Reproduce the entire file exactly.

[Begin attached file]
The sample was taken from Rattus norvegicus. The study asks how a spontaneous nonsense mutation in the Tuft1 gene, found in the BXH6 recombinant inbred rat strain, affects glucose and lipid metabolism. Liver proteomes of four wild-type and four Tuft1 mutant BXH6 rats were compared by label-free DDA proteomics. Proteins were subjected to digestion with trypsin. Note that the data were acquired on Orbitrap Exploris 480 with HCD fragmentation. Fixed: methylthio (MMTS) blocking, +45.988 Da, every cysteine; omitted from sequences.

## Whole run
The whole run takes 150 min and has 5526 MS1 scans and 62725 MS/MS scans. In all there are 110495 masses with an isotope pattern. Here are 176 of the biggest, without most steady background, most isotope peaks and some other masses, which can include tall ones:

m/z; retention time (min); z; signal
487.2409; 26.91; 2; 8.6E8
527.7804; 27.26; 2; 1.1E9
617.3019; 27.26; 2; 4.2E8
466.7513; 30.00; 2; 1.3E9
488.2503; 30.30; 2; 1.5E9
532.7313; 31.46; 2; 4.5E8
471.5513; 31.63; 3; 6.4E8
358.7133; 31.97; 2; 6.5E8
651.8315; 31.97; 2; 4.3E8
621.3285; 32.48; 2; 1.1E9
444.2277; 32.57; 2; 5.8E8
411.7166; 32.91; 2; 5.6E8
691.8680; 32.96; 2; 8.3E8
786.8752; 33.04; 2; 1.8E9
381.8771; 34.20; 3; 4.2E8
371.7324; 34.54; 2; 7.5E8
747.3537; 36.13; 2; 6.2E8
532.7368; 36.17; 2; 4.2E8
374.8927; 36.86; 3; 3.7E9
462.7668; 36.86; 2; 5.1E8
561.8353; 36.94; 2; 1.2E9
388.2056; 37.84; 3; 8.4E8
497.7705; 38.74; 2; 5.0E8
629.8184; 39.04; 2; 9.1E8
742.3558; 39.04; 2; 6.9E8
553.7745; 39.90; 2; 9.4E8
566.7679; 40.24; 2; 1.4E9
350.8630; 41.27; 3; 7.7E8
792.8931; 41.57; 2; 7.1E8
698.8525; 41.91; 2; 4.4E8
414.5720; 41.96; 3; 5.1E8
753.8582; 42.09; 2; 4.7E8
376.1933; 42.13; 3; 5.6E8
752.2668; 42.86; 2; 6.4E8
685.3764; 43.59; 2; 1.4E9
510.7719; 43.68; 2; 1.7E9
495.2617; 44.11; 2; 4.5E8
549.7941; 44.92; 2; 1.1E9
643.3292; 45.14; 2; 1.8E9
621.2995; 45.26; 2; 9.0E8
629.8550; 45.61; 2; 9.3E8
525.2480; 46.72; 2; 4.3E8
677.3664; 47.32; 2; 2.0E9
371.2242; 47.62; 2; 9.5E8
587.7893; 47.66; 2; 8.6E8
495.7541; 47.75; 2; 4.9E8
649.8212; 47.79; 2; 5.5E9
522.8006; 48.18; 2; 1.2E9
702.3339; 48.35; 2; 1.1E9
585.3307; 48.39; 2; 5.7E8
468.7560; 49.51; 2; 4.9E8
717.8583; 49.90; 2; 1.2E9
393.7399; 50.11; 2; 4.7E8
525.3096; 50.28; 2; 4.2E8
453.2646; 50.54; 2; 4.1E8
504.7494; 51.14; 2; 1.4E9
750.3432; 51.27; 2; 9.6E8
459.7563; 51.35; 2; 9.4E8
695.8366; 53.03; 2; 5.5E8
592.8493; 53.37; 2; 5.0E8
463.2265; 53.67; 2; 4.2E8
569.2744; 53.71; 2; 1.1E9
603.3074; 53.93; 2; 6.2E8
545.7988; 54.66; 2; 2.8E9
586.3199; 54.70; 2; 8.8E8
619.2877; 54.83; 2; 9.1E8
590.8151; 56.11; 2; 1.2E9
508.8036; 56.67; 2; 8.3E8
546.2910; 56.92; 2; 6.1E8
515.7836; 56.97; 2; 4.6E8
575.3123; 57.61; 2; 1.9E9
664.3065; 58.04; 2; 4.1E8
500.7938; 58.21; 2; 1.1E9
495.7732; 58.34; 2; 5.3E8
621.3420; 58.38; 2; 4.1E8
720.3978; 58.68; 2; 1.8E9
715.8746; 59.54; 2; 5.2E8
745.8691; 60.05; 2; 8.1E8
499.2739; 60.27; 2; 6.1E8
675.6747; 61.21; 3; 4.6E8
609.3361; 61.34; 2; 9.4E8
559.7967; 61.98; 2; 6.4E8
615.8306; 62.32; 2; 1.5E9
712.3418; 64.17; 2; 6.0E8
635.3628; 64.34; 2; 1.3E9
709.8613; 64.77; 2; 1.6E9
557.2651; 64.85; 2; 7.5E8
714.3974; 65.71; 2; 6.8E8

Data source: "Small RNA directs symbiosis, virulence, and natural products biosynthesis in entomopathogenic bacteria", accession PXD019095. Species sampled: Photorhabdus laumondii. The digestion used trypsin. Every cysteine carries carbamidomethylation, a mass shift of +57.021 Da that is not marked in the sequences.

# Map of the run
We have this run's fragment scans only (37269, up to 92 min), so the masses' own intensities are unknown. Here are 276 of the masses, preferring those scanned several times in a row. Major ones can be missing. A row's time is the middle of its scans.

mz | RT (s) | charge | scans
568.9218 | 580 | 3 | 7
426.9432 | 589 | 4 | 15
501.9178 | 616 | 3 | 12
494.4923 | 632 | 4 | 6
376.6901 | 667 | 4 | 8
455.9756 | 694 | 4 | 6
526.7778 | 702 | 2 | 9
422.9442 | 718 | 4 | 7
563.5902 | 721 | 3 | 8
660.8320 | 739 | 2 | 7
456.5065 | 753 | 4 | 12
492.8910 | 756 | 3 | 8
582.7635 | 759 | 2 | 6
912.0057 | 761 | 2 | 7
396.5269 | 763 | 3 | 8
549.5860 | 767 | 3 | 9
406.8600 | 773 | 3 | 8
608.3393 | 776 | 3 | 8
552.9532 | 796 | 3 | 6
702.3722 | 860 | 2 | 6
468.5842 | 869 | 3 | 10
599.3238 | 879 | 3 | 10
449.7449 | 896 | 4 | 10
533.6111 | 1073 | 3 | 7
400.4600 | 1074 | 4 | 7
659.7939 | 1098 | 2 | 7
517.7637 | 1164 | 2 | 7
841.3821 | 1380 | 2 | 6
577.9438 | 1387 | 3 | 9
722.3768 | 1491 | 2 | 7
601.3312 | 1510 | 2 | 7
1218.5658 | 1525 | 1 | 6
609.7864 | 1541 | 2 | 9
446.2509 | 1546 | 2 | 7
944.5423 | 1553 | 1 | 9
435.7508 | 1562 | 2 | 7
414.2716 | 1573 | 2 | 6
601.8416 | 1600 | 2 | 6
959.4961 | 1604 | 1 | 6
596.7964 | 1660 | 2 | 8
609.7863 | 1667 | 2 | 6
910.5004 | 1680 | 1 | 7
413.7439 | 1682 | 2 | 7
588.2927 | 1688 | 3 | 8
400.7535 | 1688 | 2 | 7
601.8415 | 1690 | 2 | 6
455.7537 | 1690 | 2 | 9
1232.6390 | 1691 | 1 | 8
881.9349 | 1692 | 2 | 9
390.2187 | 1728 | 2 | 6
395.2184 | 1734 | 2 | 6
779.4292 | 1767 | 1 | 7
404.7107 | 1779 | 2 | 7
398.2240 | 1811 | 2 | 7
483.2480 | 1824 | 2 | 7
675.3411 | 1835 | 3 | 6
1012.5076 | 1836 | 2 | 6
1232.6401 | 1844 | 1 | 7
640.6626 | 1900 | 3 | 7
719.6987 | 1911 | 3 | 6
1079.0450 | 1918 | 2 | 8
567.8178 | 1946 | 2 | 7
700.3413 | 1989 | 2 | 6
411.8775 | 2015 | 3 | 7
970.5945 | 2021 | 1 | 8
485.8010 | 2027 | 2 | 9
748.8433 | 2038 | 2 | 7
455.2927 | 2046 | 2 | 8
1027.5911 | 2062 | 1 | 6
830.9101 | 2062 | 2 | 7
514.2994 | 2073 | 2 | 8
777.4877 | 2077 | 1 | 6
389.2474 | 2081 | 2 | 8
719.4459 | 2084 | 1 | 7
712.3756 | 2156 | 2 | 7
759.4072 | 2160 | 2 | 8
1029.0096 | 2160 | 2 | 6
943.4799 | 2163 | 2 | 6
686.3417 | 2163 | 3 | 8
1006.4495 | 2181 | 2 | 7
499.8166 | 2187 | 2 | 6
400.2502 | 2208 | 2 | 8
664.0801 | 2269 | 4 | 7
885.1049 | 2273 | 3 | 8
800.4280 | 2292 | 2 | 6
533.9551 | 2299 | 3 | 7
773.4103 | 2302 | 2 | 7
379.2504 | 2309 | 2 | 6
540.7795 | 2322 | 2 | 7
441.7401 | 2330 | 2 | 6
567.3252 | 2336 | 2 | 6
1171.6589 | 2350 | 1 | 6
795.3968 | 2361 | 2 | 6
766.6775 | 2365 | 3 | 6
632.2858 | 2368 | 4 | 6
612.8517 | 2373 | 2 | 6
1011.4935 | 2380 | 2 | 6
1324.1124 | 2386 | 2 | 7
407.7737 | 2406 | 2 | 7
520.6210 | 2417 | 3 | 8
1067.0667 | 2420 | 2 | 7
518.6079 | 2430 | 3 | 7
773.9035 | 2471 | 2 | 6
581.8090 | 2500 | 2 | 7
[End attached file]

The sample was taken from Rattus norvegicus. The study asks how a spontaneous nonsense mutation in the Tuft1 gene, found in the BXH6 recombinant inbred rat strain, affects glucose and lipid metabolism. Liver proteomes of four wild-type and four Tuft1 mutant BXH6 rats were compared by label-free DDA proteomics. Proteins were subjected to digestion with trypsin. Note that the data were acquired on Orbitrap Exploris 480 with HCD fragmentation. Fixed: methylthio (MMTS) blocking, +45.988 Da, every cysteine; omitted from sequences.

## Whole run
The whole run takes 150 min and has 5526 MS1 scans and 62725 MS/MS scans. In all there are 110495 masses with an isotope pattern. Here are 176 of the biggest, without most steady background, most isotope peaks and some other masses, which can include tall ones:

m/z; retention time (min); z; signal
487.2409; 26.91; 2; 8.6E8
527.7804; 27.26; 2; 1.1E9
617.3019; 27.26; 2; 4.2E8
466.7513; 30.00; 2; 1.3E9
488.2503; 30.30; 2; 1.5E9
532.7313; 31.46; 2; 4.5E8
471.5513; 31.63; 3; 6.4E8
358.7133; 31.97; 2; 6.5E8
651.8315; 31.97; 2; 4.3E8
621.3285; 32.48; 2; 1.1E9
444.2277; 32.57; 2; 5.8E8
411.7166; 32.91; 2; 5.6E8
691.8680; 32.96; 2; 8.3E8
786.8752; 33.04; 2; 1.8E9
381.8771; 34.20; 3; 4.2E8
371.7324; 34.54; 2; 7.5E8
747.3537; 36.13; 2; 6.2E8
532.7368; 36.17; 2; 4.2E8
374.8927; 36.86; 3; 3.7E9
462.7668; 36.86; 2; 5.1E8
561.8353; 36.94; 2; 1.2E9
388.2056; 37.84; 3; 8.4E8
497.7705; 38.74; 2; 5.0E8
629.8184; 39.04; 2; 9.1E8
742.3558; 39.04; 2; 6.9E8
553.7745; 39.90; 2; 9.4E8
566.7679; 40.24; 2; 1.4E9
350.8630; 41.27; 3; 7.7E8
792.8931; 41.57; 2; 7.1E8
698.8525; 41.91; 2; 4.4E8
414.5720; 41.96; 3; 5.1E8
753.8582; 42.09; 2; 4.7E8
376.1933; 42.13; 3; 5.6E8
752.2668; 42.86; 2; 6.4E8
685.3764; 43.59; 2; 1.4E9
510.7719; 43.68; 2; 1.7E9
495.2617; 44.11; 2; 4.5E8
549.7941; 44.92; 2; 1.1E9
643.3292; 45.14; 2; 1.8E9
621.2995; 45.26; 2; 9.0E8
629.8550; 45.61; 2; 9.3E8
525.2480; 46.72; 2; 4.3E8
677.3664; 47.32; 2; 2.0E9
371.2242; 47.62; 2; 9.5E8
587.7893; 47.66; 2; 8.6E8
495.7541; 47.75; 2; 4.9E8
649.8212; 47.79; 2; 5.5E9
522.8006; 48.18; 2; 1.2E9
702.3339; 48.35; 2; 1.1E9
585.3307; 48.39; 2; 5.7E8
468.7560; 49.51; 2; 4.9E8
717.8583; 49.90; 2; 1.2E9
393.7399; 50.11; 2; 4.7E8
525.3096; 50.28; 2; 4.2E8
453.2646; 50.54; 2; 4.1E8
504.7494; 51.14; 2; 1.4E9
750.3432; 51.27; 2; 9.6E8
459.7563; 51.35; 2; 9.4E8
695.8366; 53.03; 2; 5.5E8
592.8493; 53.37; 2; 5.0E8
463.2265; 53.67; 2; 4.2E8
569.2744; 53.71; 2; 1.1E9
603.3074; 53.93; 2; 6.2E8
545.7988; 54.66; 2; 2.8E9
586.3199; 54.70; 2; 8.8E8
619.2877; 54.83; 2; 9.1E8
590.8151; 56.11; 2; 1.2E9
508.8036; 56.67; 2; 8.3E8
546.2910; 56.92; 2; 6.1E8
515.7836; 56.97; 2; 4.6E8
575.3123; 57.61; 2; 1.9E9
664.3065; 58.04; 2; 4.1E8
500.7938; 58.21; 2; 1.1E9
495.7732; 58.34; 2; 5.3E8
621.3420; 58.38; 2; 4.1E8
720.3978; 58.68; 2; 1.8E9
715.8746; 59.54; 2; 5.2E8
745.8691; 60.05; 2; 8.1E8
499.2739; 60.27; 2; 6.1E8
675.6747; 61.21; 3; 4.6E8
609.3361; 61.34; 2; 9.4E8
559.7967; 61.98; 2; 6.4E8
615.8306; 62.32; 2; 1.5E9
712.3418; 64.17; 2; 6.0E8
635.3628; 64.34; 2; 1.3E9
709.8613; 64.77; 2; 1.6E9
557.2651; 64.85; 2; 7.5E8
714.3974; 65.71; 2; 6.8E8

Data source: "Small RNA directs symbiosis, virulence, and natural products biosynthesis in entomopathogenic bacteria", accession PXD019095. Species sampled: Photorhabdus laumondii. The digestion used trypsin. Every cysteine carries carbamidomethylation, a mass shift of +57.021 Da that is not marked in the sequences.

# Map of the run
We have this run's fragment scans only (37269, up to 92 min), so the masses' own intensities are unknown. Here are 276 of the masses, preferring those scanned several times in a row. Major ones can be missing. A row's time is the middle of its scans.

mz | RT (s) | charge | scans
568.9218 | 580 | 3 | 7
426.9432 | 589 | 4 | 15
501.9178 | 616 | 3 | 12
494.4923 | 632 | 4 | 6
376.6901 | 667 | 4 | 8
455.9756 | 694 | 4 | 6
526.7778 | 702 | 2 | 9
422.9442 | 718 | 4 | 7
563.5902 | 721 | 3 | 8
660.8320 | 739 | 2 | 7
456.5065 | 753 | 4 | 12
492.8910 | 756 | 3 | 8
582.7635 | 759 | 2 | 6
912.0057 | 761 | 2 | 7
396.5269 | 763 | 3 | 8
549.5860 | 767 | 3 | 9
406.8600 | 773 | 3 | 8
608.3393 | 776 | 3 | 8
552.9532 | 796 | 3 | 6
702.3722 | 860 | 2 | 6
468.5842 | 869 | 3 | 10
599.3238 | 879 | 3 | 10
449.7449 | 896 | 4 | 10
533.6111 | 1073 | 3 | 7
400.4600 | 1074 | 4 | 7
659.7939 | 1098 | 2 | 7
517.7637 | 1164 | 2 | 7
841.3821 | 1380 | 2 | 6
577.9438 | 1387 | 3 | 9
722.3768 | 1491 | 2 | 7
601.3312 | 1510 | 2 | 7
1218.5658 | 1525 | 1 | 6
609.7864 | 1541 | 2 | 9
446.2509 | 1546 | 2 | 7
944.5423 | 1553 | 1 | 9
435.7508 | 1562 | 2 | 7
414.2716 | 1573 | 2 | 6
601.8416 | 1600 | 2 | 6
959.4961 | 1604 | 1 | 6
596.7964 | 1660 | 2 | 8
609.7863 | 1667 | 2 | 6
910.5004 | 1680 | 1 | 7
413.7439 | 1682 | 2 | 7
588.2927 | 1688 | 3 | 8
400.7535 | 1688 | 2 | 7
601.8415 | 1690 | 2 | 6
455.7537 | 1690 | 2 | 9
1232.6390 | 1691 | 1 | 8
881.9349 | 1692 | 2 | 9
390.2187 | 1728 | 2 | 6
395.2184 | 1734 | 2 | 6
779.4292 | 1767 | 1 | 7
404.7107 | 1779 | 2 | 7
398.2240 | 1811 | 2 | 7
483.2480 | 1824 | 2 | 7
675.3411 | 1835 | 3 | 6
1012.5076 | 1836 | 2 | 6
1232.6401 | 1844 | 1 | 7
640.6626 | 1900 | 3 | 7
719.6987 | 1911 | 3 | 6
1079.0450 | 1918 | 2 | 8
567.8178 | 1946 | 2 | 7
700.3413 | 1989 | 2 | 6
411.8775 | 2015 | 3 | 7
970.5945 | 2021 | 1 | 8
485.8010 | 2027 | 2 | 9
748.8433 | 2038 | 2 | 7
455.2927 | 2046 | 2 | 8
1027.5911 | 2062 | 1 | 6
830.9101 | 2062 | 2 | 7
514.2994 | 2073 | 2 | 8
777.4877 | 2077 | 1 | 6
389.2474 | 2081 | 2 | 8
719.4459 | 2084 | 1 | 7
712.3756 | 2156 | 2 | 7
759.4072 | 2160 | 2 | 8
1029.0096 | 2160 | 2 | 6
943.4799 | 2163 | 2 | 6
686.3417 | 2163 | 3 | 8
1006.4495 | 2181 | 2 | 7
499.8166 | 2187 | 2 | 6
400.2502 | 2208 | 2 | 8
664.0801 | 2269 | 4 | 7
885.1049 | 2273 | 3 | 8
800.4280 | 2292 | 2 | 6
533.9551 | 2299 | 3 | 7
773.4103 | 2302 | 2 | 7
379.2504 | 2309 | 2 | 6
540.7795 | 2322 | 2 | 7
441.7401 | 2330 | 2 | 6
567.3252 | 2336 | 2 | 6
1171.6589 | 2350 | 1 | 6
795.3968 | 2361 | 2 | 6
766.6775 | 2365 | 3 | 6
632.2858 | 2368 | 4 | 6
612.8517 | 2373 | 2 | 6
1011.4935 | 2380 | 2 | 6
1324.1124 | 2386 | 2 | 7
407.7737 | 2406 | 2 | 7
520.6210 | 2417 | 3 | 8
1067.0667 | 2420 | 2 | 7
518.6079 | 2430 | 3 | 7
773.9035 | 2471 | 2 | 6
581.8090 | 2500 | 2 | 7